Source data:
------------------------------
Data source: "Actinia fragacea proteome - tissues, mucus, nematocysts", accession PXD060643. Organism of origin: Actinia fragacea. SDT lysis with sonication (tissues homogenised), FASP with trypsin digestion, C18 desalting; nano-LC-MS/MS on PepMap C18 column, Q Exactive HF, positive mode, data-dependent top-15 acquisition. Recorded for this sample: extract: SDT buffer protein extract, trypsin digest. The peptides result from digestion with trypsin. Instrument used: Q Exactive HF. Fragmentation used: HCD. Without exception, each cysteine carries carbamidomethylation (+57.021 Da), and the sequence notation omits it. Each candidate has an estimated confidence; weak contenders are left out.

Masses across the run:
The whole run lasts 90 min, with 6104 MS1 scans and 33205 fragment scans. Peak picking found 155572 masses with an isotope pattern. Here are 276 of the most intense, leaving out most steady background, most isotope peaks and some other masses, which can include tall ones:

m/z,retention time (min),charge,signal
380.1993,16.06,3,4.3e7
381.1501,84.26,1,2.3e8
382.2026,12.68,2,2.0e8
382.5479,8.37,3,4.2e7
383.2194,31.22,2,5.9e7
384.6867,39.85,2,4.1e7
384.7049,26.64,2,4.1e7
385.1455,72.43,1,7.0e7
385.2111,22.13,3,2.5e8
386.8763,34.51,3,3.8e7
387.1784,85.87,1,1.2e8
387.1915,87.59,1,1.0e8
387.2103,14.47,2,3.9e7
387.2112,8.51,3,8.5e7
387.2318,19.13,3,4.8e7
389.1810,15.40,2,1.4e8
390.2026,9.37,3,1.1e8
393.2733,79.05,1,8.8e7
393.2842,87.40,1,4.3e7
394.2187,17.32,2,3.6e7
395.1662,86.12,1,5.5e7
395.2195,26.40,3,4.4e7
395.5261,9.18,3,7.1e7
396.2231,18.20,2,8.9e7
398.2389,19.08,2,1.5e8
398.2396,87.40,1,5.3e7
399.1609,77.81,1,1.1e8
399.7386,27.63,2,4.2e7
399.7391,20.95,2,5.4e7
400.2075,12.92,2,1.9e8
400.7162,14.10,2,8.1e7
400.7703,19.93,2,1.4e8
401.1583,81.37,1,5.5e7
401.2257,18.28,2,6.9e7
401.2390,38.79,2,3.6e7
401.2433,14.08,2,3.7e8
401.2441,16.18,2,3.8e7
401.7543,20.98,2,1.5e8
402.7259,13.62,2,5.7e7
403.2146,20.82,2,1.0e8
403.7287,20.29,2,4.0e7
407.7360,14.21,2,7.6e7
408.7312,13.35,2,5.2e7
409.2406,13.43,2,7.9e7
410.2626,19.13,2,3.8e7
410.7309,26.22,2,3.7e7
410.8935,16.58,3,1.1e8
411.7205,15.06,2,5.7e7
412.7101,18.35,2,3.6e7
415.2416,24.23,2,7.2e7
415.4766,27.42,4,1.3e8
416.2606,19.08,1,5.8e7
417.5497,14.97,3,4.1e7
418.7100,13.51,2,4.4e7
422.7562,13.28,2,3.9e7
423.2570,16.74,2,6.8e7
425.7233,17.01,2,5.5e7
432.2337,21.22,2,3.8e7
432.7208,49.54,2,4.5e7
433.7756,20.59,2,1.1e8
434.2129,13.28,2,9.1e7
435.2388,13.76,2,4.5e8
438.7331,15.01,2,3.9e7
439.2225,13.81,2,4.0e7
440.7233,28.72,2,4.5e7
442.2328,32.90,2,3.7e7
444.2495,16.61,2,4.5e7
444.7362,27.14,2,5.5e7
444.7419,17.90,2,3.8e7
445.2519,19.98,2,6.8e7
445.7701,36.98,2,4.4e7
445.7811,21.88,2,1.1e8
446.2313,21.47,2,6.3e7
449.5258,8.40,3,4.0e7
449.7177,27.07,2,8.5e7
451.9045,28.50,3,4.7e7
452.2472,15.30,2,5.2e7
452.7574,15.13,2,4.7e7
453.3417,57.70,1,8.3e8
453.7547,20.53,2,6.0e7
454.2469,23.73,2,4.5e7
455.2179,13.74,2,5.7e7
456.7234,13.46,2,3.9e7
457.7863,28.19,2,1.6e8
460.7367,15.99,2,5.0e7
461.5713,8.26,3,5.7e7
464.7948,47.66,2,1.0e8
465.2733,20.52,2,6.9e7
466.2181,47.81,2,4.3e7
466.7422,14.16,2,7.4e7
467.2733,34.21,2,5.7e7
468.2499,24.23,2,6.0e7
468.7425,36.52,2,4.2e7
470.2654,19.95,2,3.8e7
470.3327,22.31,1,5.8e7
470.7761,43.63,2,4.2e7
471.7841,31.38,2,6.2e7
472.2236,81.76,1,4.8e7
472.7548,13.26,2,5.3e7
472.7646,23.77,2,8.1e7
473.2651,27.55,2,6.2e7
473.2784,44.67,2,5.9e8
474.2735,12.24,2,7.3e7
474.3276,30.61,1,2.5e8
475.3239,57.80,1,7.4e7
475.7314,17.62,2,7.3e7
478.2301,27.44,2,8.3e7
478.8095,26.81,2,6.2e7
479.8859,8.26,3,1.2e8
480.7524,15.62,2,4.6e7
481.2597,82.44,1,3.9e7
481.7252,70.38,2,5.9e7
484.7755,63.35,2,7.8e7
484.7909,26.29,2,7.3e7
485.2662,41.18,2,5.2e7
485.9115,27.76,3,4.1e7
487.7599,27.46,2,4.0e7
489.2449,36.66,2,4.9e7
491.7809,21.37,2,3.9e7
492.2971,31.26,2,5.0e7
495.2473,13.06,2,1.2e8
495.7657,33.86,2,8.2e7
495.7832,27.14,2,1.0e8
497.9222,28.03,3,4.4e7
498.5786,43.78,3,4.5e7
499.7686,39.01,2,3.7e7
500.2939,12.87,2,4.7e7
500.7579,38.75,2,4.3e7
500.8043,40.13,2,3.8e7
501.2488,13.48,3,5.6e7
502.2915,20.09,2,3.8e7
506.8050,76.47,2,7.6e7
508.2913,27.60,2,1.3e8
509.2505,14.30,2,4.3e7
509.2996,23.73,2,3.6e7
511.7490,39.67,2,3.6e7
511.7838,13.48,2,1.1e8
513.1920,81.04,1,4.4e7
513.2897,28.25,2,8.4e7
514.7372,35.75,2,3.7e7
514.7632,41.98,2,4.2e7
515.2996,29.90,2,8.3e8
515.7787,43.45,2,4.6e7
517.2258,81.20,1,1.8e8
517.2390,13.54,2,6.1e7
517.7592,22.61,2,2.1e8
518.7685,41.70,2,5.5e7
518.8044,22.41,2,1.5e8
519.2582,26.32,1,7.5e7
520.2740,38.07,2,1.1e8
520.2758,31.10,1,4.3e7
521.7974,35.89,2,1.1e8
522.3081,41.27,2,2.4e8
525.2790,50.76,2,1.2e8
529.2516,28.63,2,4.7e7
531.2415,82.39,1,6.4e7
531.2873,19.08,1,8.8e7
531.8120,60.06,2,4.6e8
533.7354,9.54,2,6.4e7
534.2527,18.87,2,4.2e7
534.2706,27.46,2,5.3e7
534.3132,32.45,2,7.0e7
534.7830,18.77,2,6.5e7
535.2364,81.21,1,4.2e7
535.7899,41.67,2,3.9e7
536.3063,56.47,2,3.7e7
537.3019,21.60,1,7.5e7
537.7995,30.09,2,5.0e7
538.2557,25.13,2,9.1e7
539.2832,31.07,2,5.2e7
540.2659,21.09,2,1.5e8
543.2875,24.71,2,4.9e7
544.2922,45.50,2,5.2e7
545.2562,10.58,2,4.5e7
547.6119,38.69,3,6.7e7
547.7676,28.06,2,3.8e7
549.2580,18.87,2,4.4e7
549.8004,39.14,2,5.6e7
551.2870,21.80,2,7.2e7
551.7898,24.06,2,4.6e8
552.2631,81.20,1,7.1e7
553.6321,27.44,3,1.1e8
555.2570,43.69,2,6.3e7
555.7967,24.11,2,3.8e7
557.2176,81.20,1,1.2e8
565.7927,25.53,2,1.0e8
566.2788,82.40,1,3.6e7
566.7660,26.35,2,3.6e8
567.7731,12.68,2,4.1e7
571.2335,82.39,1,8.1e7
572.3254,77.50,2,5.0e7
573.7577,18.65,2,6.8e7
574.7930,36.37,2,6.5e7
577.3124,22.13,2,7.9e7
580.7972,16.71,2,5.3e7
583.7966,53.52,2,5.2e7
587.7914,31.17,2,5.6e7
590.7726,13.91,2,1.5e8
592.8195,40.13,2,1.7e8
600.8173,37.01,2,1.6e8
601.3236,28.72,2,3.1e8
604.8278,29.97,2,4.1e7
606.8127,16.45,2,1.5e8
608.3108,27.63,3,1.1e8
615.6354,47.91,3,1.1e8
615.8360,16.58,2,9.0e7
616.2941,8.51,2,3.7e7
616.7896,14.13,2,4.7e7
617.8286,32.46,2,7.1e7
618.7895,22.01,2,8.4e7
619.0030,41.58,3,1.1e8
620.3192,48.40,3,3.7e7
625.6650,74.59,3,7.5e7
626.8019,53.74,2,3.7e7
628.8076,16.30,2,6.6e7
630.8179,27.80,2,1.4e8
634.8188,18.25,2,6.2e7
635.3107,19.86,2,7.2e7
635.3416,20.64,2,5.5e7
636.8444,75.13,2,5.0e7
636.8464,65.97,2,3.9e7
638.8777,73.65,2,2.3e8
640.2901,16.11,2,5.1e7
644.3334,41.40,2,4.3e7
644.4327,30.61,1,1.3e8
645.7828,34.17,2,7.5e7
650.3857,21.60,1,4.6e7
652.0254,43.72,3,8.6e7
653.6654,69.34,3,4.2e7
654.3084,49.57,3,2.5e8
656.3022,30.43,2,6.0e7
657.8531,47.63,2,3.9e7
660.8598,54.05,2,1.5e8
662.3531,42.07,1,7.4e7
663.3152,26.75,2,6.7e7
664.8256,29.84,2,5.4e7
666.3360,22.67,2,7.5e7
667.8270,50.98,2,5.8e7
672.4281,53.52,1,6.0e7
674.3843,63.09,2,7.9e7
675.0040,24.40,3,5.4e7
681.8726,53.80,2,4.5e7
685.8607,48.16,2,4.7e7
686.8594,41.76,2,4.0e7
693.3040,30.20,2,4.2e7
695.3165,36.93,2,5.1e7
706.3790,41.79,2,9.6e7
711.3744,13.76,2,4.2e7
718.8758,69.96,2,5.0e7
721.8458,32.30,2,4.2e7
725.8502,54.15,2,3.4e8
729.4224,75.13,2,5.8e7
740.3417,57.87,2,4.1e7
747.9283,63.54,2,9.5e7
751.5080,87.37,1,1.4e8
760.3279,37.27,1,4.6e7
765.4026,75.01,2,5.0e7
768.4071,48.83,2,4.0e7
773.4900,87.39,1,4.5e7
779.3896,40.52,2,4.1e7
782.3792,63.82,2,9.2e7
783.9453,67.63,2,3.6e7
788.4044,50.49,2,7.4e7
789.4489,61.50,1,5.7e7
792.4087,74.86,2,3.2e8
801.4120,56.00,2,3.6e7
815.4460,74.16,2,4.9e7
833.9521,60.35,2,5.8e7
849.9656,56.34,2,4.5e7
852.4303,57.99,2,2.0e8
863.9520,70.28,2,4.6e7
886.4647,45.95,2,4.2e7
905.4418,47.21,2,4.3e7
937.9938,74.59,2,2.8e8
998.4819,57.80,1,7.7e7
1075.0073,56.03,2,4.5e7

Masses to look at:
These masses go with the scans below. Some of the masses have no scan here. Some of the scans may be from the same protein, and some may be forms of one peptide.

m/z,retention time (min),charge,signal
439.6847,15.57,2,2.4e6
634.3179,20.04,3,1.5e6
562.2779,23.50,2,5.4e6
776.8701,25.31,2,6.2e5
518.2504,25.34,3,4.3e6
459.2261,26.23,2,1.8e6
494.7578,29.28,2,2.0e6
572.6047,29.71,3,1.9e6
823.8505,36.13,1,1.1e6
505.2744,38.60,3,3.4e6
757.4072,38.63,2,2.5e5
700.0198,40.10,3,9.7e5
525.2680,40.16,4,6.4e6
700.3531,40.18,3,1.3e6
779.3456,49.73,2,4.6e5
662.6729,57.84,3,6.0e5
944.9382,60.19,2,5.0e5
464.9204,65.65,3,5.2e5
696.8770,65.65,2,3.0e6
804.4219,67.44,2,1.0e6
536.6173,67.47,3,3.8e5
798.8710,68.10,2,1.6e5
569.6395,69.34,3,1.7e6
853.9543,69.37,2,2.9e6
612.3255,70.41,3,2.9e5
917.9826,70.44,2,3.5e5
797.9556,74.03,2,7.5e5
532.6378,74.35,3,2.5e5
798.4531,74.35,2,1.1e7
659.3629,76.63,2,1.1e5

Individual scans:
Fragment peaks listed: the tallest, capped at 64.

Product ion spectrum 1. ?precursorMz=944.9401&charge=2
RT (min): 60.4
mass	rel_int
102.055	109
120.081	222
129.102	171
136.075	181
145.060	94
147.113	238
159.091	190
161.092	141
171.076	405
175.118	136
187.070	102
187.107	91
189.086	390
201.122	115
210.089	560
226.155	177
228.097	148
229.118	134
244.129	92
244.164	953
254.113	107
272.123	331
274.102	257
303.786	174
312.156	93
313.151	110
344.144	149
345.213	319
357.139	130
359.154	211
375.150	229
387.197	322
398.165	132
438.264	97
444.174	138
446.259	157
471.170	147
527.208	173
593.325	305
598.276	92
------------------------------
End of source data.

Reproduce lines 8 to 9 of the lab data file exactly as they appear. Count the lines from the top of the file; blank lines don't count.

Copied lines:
382.5479,8.37,3,4.2e7
383.2194,31.22,2,5.9e7